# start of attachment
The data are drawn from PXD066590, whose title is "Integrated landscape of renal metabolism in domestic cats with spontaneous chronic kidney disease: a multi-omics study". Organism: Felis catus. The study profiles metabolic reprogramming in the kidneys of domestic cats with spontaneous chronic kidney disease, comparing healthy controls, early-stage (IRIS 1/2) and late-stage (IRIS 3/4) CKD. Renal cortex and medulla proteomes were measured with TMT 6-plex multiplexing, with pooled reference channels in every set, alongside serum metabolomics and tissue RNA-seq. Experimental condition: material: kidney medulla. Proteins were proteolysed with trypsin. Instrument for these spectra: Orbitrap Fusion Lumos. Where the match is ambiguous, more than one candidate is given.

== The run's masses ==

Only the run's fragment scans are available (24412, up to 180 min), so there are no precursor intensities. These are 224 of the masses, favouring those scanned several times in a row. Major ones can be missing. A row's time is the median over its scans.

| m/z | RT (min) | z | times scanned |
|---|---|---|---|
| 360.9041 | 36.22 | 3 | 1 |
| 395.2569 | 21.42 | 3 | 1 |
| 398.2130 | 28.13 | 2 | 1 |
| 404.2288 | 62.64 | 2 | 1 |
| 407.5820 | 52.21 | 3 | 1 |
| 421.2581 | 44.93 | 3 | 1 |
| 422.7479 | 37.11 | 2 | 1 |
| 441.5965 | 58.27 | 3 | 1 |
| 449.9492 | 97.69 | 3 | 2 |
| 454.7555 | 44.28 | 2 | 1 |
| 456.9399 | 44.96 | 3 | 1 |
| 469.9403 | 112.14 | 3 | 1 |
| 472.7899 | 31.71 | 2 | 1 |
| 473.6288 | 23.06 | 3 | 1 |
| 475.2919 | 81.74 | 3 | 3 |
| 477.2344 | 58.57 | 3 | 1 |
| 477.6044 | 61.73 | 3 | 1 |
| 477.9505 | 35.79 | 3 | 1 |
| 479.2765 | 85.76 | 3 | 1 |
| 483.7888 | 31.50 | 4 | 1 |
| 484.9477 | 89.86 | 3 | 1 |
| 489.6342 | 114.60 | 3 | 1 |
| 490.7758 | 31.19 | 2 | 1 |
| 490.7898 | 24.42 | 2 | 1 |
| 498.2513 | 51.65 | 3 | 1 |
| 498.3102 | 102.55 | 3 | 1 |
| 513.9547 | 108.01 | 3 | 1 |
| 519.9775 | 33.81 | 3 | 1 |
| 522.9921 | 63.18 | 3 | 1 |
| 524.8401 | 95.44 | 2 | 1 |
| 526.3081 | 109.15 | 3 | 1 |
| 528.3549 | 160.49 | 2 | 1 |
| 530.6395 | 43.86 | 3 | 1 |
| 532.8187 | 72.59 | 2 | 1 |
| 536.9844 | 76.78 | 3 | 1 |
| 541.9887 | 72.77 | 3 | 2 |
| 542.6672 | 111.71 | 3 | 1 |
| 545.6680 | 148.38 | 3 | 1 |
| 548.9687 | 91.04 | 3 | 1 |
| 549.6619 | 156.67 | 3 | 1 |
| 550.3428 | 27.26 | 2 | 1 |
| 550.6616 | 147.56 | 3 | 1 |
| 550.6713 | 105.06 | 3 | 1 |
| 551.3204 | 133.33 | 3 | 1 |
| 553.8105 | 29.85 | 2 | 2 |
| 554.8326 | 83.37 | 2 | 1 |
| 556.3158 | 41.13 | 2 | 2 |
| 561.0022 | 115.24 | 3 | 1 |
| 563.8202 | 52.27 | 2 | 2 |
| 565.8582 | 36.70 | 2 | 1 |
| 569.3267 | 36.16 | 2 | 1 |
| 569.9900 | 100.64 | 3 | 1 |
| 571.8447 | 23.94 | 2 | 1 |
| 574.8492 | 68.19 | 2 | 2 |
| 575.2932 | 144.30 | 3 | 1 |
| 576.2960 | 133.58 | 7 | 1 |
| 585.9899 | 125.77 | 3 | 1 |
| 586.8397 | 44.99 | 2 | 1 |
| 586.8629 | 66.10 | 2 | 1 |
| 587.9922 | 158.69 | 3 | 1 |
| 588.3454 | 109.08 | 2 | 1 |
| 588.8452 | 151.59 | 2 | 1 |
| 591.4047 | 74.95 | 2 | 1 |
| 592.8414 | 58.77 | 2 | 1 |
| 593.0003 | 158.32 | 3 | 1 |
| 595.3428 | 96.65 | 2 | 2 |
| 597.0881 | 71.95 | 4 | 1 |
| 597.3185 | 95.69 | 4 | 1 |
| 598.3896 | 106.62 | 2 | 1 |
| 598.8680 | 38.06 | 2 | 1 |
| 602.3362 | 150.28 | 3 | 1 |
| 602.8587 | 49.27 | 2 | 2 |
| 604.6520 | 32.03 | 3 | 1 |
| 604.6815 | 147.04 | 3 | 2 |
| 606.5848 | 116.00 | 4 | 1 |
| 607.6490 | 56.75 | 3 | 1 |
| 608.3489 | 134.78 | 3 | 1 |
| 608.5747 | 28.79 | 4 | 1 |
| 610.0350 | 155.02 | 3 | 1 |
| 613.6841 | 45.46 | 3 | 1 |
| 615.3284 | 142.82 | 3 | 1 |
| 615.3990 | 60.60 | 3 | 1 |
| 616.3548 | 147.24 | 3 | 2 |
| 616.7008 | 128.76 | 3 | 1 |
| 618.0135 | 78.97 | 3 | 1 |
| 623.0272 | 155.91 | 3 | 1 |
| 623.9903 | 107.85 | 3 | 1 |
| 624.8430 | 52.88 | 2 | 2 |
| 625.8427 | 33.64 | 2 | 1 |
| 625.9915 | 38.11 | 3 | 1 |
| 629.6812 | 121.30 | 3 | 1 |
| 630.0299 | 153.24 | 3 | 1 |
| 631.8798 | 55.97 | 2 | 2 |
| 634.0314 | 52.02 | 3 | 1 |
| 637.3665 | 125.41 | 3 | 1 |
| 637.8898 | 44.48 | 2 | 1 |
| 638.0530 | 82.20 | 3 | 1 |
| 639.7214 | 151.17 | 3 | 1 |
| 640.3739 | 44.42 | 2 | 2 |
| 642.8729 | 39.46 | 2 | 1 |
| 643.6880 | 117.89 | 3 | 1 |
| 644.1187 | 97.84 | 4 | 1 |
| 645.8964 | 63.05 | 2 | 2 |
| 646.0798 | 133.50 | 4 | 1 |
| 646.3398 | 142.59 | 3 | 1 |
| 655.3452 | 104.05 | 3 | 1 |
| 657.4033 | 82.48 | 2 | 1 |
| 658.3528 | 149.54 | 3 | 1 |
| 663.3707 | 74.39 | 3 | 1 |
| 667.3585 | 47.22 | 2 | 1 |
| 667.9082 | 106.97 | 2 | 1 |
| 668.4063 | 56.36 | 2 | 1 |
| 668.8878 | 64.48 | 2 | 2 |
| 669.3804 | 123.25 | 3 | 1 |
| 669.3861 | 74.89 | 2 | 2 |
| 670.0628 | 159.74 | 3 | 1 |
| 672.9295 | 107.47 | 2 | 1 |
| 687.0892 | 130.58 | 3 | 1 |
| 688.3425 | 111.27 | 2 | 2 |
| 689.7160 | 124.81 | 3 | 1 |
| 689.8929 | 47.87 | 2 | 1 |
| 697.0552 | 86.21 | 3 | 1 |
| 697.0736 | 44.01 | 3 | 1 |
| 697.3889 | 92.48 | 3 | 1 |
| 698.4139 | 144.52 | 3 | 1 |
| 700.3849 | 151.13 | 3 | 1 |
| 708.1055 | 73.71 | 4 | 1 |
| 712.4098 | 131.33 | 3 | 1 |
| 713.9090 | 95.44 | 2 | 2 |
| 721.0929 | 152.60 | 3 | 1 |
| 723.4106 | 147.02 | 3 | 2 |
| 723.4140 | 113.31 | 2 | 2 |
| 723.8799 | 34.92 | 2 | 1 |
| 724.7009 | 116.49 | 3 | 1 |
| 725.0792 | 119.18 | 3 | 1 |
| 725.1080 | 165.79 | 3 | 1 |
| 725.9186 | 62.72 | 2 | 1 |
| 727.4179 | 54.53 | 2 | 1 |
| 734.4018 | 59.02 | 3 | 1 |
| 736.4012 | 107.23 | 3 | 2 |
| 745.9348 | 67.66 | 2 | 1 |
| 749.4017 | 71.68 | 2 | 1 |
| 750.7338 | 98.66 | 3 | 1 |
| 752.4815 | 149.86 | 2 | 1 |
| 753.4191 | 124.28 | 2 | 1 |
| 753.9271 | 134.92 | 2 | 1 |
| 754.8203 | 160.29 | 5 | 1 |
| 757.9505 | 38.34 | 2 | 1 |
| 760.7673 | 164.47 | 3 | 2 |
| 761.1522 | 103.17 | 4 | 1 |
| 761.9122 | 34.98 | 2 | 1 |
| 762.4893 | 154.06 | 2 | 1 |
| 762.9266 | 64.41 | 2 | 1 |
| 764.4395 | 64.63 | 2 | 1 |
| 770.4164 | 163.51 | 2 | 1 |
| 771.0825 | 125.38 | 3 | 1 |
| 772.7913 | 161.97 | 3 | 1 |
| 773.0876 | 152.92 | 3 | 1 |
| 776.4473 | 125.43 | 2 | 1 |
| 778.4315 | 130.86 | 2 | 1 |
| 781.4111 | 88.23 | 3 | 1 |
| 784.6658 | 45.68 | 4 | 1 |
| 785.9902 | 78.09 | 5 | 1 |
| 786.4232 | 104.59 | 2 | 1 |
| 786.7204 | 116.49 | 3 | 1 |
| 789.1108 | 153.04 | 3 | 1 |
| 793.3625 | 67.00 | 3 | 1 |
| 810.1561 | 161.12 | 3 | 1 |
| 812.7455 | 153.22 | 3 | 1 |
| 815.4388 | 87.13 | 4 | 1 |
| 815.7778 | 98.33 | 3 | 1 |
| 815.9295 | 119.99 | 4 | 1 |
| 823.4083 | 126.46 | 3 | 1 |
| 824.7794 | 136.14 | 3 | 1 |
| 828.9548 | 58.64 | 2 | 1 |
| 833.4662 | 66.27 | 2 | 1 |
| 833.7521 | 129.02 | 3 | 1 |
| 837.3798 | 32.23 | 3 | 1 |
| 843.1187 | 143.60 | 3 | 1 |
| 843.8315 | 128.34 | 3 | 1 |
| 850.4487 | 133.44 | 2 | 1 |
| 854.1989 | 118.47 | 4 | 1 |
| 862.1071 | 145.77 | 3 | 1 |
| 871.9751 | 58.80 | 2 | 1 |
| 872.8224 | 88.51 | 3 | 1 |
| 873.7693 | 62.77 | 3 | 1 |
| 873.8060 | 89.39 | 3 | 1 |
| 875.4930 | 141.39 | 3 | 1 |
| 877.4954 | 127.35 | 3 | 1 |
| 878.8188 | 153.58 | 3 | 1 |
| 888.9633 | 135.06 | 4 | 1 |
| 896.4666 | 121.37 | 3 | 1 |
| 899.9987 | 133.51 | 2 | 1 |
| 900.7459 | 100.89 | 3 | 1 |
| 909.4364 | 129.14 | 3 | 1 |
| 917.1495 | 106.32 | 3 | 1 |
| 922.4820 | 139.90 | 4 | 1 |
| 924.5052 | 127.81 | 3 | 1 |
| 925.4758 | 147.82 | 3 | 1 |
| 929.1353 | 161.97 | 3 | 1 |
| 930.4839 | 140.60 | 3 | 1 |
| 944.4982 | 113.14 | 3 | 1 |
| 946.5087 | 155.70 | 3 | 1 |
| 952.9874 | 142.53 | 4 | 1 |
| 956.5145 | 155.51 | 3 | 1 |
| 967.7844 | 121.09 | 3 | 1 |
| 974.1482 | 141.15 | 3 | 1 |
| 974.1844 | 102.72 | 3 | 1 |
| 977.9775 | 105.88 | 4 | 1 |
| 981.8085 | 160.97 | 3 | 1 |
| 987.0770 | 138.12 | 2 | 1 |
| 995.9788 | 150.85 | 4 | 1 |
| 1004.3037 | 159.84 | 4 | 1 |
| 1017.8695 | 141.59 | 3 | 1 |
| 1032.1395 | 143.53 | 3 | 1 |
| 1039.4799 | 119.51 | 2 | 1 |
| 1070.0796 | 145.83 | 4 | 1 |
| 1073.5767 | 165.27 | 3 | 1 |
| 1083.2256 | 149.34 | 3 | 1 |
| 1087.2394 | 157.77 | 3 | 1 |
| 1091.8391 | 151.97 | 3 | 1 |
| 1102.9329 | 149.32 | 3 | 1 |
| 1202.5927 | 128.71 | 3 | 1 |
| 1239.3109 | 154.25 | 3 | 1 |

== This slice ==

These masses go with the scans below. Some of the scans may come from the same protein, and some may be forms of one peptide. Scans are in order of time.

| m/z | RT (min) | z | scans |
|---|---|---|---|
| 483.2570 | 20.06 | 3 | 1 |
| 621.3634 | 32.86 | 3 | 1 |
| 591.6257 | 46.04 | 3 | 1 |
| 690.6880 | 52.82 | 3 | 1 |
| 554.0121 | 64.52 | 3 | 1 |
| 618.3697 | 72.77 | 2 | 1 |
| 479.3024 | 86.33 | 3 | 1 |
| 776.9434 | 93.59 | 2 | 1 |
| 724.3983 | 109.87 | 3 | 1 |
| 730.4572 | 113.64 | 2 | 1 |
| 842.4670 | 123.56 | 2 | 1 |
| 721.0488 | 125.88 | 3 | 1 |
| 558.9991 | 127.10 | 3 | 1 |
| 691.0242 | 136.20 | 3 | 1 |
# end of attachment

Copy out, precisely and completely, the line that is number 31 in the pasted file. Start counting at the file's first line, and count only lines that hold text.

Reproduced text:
| 498.3102 | 102.55 | 3 | 1 |